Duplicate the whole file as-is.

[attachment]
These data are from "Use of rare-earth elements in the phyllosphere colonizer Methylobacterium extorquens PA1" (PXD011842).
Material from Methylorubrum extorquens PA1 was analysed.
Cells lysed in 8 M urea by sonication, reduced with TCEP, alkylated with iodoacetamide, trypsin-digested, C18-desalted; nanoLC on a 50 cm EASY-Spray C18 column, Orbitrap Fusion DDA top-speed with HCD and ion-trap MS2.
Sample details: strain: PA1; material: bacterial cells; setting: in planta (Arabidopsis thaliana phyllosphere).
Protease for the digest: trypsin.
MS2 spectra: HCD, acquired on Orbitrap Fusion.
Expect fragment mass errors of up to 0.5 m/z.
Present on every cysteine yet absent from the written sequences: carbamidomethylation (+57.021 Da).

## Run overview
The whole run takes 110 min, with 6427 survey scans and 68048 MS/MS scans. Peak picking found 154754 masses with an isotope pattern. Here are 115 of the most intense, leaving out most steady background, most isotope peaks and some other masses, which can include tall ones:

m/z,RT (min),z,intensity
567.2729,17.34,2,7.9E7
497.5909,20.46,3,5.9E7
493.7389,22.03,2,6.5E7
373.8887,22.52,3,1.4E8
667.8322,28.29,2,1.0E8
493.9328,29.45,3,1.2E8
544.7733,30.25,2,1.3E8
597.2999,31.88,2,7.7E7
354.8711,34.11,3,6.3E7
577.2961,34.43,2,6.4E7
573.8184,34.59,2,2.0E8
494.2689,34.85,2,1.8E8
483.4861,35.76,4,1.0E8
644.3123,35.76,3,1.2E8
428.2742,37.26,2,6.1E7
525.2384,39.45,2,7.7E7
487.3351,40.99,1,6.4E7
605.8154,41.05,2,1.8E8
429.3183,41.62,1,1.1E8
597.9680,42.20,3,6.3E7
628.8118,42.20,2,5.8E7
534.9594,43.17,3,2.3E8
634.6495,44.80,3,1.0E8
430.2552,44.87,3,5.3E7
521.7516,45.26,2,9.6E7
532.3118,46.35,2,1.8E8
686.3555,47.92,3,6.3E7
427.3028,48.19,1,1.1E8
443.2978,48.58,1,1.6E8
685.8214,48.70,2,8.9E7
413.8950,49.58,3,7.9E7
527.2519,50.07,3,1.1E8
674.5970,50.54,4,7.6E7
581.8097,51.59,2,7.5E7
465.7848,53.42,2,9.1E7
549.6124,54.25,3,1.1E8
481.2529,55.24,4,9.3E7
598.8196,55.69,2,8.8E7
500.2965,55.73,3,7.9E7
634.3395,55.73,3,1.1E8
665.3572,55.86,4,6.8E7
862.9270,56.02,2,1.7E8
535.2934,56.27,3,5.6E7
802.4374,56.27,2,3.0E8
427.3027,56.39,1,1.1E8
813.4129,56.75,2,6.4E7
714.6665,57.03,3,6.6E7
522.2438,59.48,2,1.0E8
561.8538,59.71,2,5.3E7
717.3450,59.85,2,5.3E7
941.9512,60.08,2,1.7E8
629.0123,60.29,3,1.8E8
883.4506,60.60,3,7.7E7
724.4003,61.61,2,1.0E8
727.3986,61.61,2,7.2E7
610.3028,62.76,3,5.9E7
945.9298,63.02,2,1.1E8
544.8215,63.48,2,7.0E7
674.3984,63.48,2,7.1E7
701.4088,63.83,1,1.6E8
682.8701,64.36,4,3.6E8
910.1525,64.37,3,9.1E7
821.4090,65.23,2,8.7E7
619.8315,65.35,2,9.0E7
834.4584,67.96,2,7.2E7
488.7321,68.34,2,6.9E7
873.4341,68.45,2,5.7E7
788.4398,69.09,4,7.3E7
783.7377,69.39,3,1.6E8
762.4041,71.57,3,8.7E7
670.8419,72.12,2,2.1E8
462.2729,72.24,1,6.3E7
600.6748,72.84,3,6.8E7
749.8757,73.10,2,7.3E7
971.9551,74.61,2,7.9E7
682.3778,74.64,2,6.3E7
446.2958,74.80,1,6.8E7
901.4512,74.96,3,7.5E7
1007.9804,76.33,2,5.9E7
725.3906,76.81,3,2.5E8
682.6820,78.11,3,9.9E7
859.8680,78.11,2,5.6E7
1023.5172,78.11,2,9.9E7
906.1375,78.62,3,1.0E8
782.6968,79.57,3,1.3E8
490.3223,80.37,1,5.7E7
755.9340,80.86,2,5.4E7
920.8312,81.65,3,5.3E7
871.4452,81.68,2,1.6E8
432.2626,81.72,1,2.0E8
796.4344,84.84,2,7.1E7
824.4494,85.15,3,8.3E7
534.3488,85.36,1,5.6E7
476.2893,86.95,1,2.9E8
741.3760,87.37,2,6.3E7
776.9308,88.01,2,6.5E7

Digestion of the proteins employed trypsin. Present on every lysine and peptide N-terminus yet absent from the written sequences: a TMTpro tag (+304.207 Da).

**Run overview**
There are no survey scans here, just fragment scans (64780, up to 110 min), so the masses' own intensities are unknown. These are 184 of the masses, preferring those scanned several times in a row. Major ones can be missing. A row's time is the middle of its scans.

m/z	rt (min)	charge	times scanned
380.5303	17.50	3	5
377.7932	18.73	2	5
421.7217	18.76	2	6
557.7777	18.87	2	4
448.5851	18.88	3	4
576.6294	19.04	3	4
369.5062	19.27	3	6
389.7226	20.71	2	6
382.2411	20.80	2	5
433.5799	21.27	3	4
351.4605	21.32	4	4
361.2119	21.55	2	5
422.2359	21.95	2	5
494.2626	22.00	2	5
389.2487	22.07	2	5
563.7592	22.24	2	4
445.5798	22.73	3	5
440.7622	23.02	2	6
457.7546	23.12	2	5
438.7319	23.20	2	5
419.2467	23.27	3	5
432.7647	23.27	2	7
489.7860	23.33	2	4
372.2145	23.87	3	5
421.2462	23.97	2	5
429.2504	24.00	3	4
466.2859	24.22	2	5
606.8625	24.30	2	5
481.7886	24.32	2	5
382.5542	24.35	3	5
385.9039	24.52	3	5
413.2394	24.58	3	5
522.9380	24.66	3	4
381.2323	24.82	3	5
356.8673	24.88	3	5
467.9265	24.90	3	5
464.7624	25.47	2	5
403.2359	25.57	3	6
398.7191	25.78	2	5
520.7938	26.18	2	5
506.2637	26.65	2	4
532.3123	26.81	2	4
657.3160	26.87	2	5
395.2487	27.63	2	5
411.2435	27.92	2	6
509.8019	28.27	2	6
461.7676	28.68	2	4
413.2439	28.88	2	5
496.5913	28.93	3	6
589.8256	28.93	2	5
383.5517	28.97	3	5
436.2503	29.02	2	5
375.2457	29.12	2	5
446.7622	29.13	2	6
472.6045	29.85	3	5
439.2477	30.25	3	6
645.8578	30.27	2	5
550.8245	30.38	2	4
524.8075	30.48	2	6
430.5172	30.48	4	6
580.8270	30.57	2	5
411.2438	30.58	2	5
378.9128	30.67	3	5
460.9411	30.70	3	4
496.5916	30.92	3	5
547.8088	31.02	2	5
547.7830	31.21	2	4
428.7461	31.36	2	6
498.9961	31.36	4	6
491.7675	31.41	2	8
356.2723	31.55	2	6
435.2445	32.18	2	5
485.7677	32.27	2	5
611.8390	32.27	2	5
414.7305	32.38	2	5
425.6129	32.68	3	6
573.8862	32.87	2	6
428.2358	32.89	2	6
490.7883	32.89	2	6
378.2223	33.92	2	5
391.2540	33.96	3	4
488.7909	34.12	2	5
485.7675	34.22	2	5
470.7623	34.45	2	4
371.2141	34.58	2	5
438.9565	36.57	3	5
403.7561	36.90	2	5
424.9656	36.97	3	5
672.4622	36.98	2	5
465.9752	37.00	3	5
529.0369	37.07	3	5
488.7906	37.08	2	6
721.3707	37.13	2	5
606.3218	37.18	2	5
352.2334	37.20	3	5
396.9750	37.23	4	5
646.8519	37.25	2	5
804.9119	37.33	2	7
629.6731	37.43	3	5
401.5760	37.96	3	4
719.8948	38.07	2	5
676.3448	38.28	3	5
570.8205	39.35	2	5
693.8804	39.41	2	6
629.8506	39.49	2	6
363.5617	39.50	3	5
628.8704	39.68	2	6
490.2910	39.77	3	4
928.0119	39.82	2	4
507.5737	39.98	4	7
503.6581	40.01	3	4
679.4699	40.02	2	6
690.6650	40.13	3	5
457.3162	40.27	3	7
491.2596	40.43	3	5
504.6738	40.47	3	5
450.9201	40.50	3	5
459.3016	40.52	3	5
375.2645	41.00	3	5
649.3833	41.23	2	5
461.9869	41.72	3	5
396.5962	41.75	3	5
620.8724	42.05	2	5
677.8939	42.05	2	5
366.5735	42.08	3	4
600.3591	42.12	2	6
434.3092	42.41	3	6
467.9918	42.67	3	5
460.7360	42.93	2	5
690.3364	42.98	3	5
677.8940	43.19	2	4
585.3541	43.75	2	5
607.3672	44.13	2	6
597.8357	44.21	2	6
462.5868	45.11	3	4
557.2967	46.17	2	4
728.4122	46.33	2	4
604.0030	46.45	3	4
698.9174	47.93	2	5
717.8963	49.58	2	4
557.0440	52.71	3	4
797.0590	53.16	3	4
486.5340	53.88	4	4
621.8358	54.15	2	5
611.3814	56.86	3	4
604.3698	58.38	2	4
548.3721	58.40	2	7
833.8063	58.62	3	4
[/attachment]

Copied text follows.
These data are from "Use of rare-earth elements in the phyllosphere colonizer Methylobacterium extorquens PA1" (PXD011842).
Material from Methylorubrum extorquens PA1 was analysed.
Cells lysed in 8 M urea by sonication, reduced with TCEP, alkylated with iodoacetamide, trypsin-digested, C18-desalted; nanoLC on a 50 cm EASY-Spray C18 column, Orbitrap Fusion DDA top-speed with HCD and ion-trap MS2.
Sample details: strain: PA1; material: bacterial cells; setting: in planta (Arabidopsis thaliana phyllosphere).
Protease for the digest: trypsin.
MS2 spectra: HCD, acquired on Orbitrap Fusion.
Expect fragment mass errors of up to 0.5 m/z.
Present on every cysteine yet absent from the written sequences: carbamidomethylation (+57.021 Da).

## Run overview
The whole run takes 110 min, with 6427 survey scans and 68048 MS/MS scans. Peak picking found 154754 masses with an isotope pattern. Here are 115 of the most intense, leaving out most steady background, most isotope peaks and some other masses, which can include tall ones:

m/z,RT (min),z,intensity
567.2729,17.34,2,7.9E7
497.5909,20.46,3,5.9E7
493.7389,22.03,2,6.5E7
373.8887,22.52,3,1.4E8
667.8322,28.29,2,1.0E8
493.9328,29.45,3,1.2E8
544.7733,30.25,2,1.3E8
597.2999,31.88,2,7.7E7
354.8711,34.11,3,6.3E7
577.2961,34.43,2,6.4E7
573.8184,34.59,2,2.0E8
494.2689,34.85,2,1.8E8
483.4861,35.76,4,1.0E8
644.3123,35.76,3,1.2E8
428.2742,37.26,2,6.1E7
525.2384,39.45,2,7.7E7
487.3351,40.99,1,6.4E7
605.8154,41.05,2,1.8E8
429.3183,41.62,1,1.1E8
597.9680,42.20,3,6.3E7
628.8118,42.20,2,5.8E7
534.9594,43.17,3,2.3E8
634.6495,44.80,3,1.0E8
430.2552,44.87,3,5.3E7
521.7516,45.26,2,9.6E7
532.3118,46.35,2,1.8E8
686.3555,47.92,3,6.3E7
427.3028,48.19,1,1.1E8
443.2978,48.58,1,1.6E8
685.8214,48.70,2,8.9E7
413.8950,49.58,3,7.9E7
527.2519,50.07,3,1.1E8
674.5970,50.54,4,7.6E7
581.8097,51.59,2,7.5E7
465.7848,53.42,2,9.1E7
549.6124,54.25,3,1.1E8
481.2529,55.24,4,9.3E7
598.8196,55.69,2,8.8E7
500.2965,55.73,3,7.9E7
634.3395,55.73,3,1.1E8
665.3572,55.86,4,6.8E7
862.9270,56.02,2,1.7E8
535.2934,56.27,3,5.6E7
802.4374,56.27,2,3.0E8
427.3027,56.39,1,1.1E8
813.4129,56.75,2,6.4E7
714.6665,57.03,3,6.6E7
522.2438,59.48,2,1.0E8
561.8538,59.71,2,5.3E7
717.3450,59.85,2,5.3E7
941.9512,60.08,2,1.7E8
629.0123,60.29,3,1.8E8
883.4506,60.60,3,7.7E7
724.4003,61.61,2,1.0E8
727.3986,61.61,2,7.2E7
610.3028,62.76,3,5.9E7
945.9298,63.02,2,1.1E8
544.8215,63.48,2,7.0E7
674.3984,63.48,2,7.1E7
701.4088,63.83,1,1.6E8
682.8701,64.36,4,3.6E8
910.1525,64.37,3,9.1E7
821.4090,65.23,2,8.7E7
619.8315,65.35,2,9.0E7
834.4584,67.96,2,7.2E7
488.7321,68.34,2,6.9E7
873.4341,68.45,2,5.7E7
788.4398,69.09,4,7.3E7
783.7377,69.39,3,1.6E8
762.4041,71.57,3,8.7E7
670.8419,72.12,2,2.1E8
462.2729,72.24,1,6.3E7
600.6748,72.84,3,6.8E7
749.8757,73.10,2,7.3E7
971.9551,74.61,2,7.9E7
682.3778,74.64,2,6.3E7
446.2958,74.80,1,6.8E7
901.4512,74.96,3,7.5E7
1007.9804,76.33,2,5.9E7
725.3906,76.81,3,2.5E8
682.6820,78.11,3,9.9E7
859.8680,78.11,2,5.6E7
1023.5172,78.11,2,9.9E7
906.1375,78.62,3,1.0E8
782.6968,79.57,3,1.3E8
490.3223,80.37,1,5.7E7
755.9340,80.86,2,5.4E7
920.8312,81.65,3,5.3E7
871.4452,81.68,2,1.6E8
432.2626,81.72,1,2.0E8
796.4344,84.84,2,7.1E7
824.4494,85.15,3,8.3E7
534.3488,85.36,1,5.6E7
476.2893,86.95,1,2.9E8
741.3760,87.37,2,6.3E7
776.9308,88.01,2,6.5E7

Digestion of the proteins employed trypsin. Present on every lysine and peptide N-terminus yet absent from the written sequences: a TMTpro tag (+304.207 Da).

**Run overview**
There are no survey scans here, just fragment scans (64780, up to 110 min), so the masses' own intensities are unknown. These are 184 of the masses, preferring those scanned several times in a row. Major ones can be missing. A row's time is the middle of its scans.

m/z	rt (min)	charge	times scanned
380.5303	17.50	3	5
377.7932	18.73	2	5
421.7217	18.76	2	6
557.7777	18.87	2	4
448.5851	18.88	3	4
576.6294	19.04	3	4
369.5062	19.27	3	6
389.7226	20.71	2	6
382.2411	20.80	2	5
433.5799	21.27	3	4
351.4605	21.32	4	4
361.2119	21.55	2	5
422.2359	21.95	2	5
494.2626	22.00	2	5
389.2487	22.07	2	5
563.7592	22.24	2	4
445.5798	22.73	3	5
440.7622	23.02	2	6
457.7546	23.12	2	5
438.7319	23.20	2	5
419.2467	23.27	3	5
432.7647	23.27	2	7
489.7860	23.33	2	4
372.2145	23.87	3	5
421.2462	23.97	2	5
429.2504	24.00	3	4
466.2859	24.22	2	5
606.8625	24.30	2	5
481.7886	24.32	2	5
382.5542	24.35	3	5
385.9039	24.52	3	5
413.2394	24.58	3	5
522.9380	24.66	3	4
381.2323	24.82	3	5
356.8673	24.88	3	5
467.9265	24.90	3	5
464.7624	25.47	2	5
403.2359	25.57	3	6
398.7191	25.78	2	5
520.7938	26.18	2	5
506.2637	26.65	2	4
532.3123	26.81	2	4
657.3160	26.87	2	5
395.2487	27.63	2	5
411.2435	27.92	2	6
509.8019	28.27	2	6
461.7676	28.68	2	4
413.2439	28.88	2	5
496.5913	28.93	3	6
589.8256	28.93	2	5
383.5517	28.97	3	5
436.2503	29.02	2	5
375.2457	29.12	2	5
446.7622	29.13	2	6
472.6045	29.85	3	5
439.2477	30.25	3	6
645.8578	30.27	2	5
550.8245	30.38	2	4
524.8075	30.48	2	6
430.5172	30.48	4	6
580.8270	30.57	2	5
411.2438	30.58	2	5
378.9128	30.67	3	5
460.9411	30.70	3	4
496.5916	30.92	3	5
547.8088	31.02	2	5
547.7830	31.21	2	4
428.7461	31.36	2	6
498.9961	31.36	4	6
491.7675	31.41	2	8
356.2723	31.55	2	6
435.2445	32.18	2	5
485.7677	32.27	2	5
611.8390	32.27	2	5
414.7305	32.38	2	5
425.6129	32.68	3	6
573.8862	32.87	2	6
428.2358	32.89	2	6
490.7883	32.89	2	6
378.2223	33.92	2	5
391.2540	33.96	3	4
488.7909	34.12	2	5
485.7675	34.22	2	5
470.7623	34.45	2	4
371.2141	34.58	2	5
438.9565	36.57	3	5
403.7561	36.90	2	5
424.9656	36.97	3	5
672.4622	36.98	2	5
465.9752	37.00	3	5
529.0369	37.07	3	5
488.7906	37.08	2	6
721.3707	37.13	2	5
606.3218	37.18	2	5
352.2334	37.20	3	5
396.9750	37.23	4	5
646.8519	37.25	2	5
804.9119	37.33	2	7
629.6731	37.43	3	5
401.5760	37.96	3	4
719.8948	38.07	2	5
676.3448	38.28	3	5
570.8205	39.35	2	5
693.8804	39.41	2	6
629.8506	39.49	2	6
363.5617	39.50	3	5
628.8704	39.68	2	6
490.2910	39.77	3	4
928.0119	39.82	2	4
507.5737	39.98	4	7
503.6581	40.01	3	4
679.4699	40.02	2	6
690.6650	40.13	3	5
457.3162	40.27	3	7
491.2596	40.43	3	5
504.6738	40.47	3	5
450.9201	40.50	3	5
459.3016	40.52	3	5
375.2645	41.00	3	5
649.3833	41.23	2	5
461.9869	41.72	3	5
396.5962	41.75	3	5
620.8724	42.05	2	5
677.8939	42.05	2	5
366.5735	42.08	3	4
600.3591	42.12	2	6
434.3092	42.41	3	6
467.9918	42.67	3	5
460.7360	42.93	2	5
690.3364	42.98	3	5
677.8940	43.19	2	4
585.3541	43.75	2	5
607.3672	44.13	2	6
597.8357	44.21	2	6
462.5868	45.11	3	4
557.2967	46.17	2	4
728.4122	46.33	2	4
604.0030	46.45	3	4
698.9174	47.93	2	5
717.8963	49.58	2	4
557.0440	52.71	3	4
797.0590	53.16	3	4
486.5340	53.88	4	4
621.8358	54.15	2	5
611.3814	56.86	3	4
604.3698	58.38	2	4
548.3721	58.40	2	7
833.8063	58.62	3	4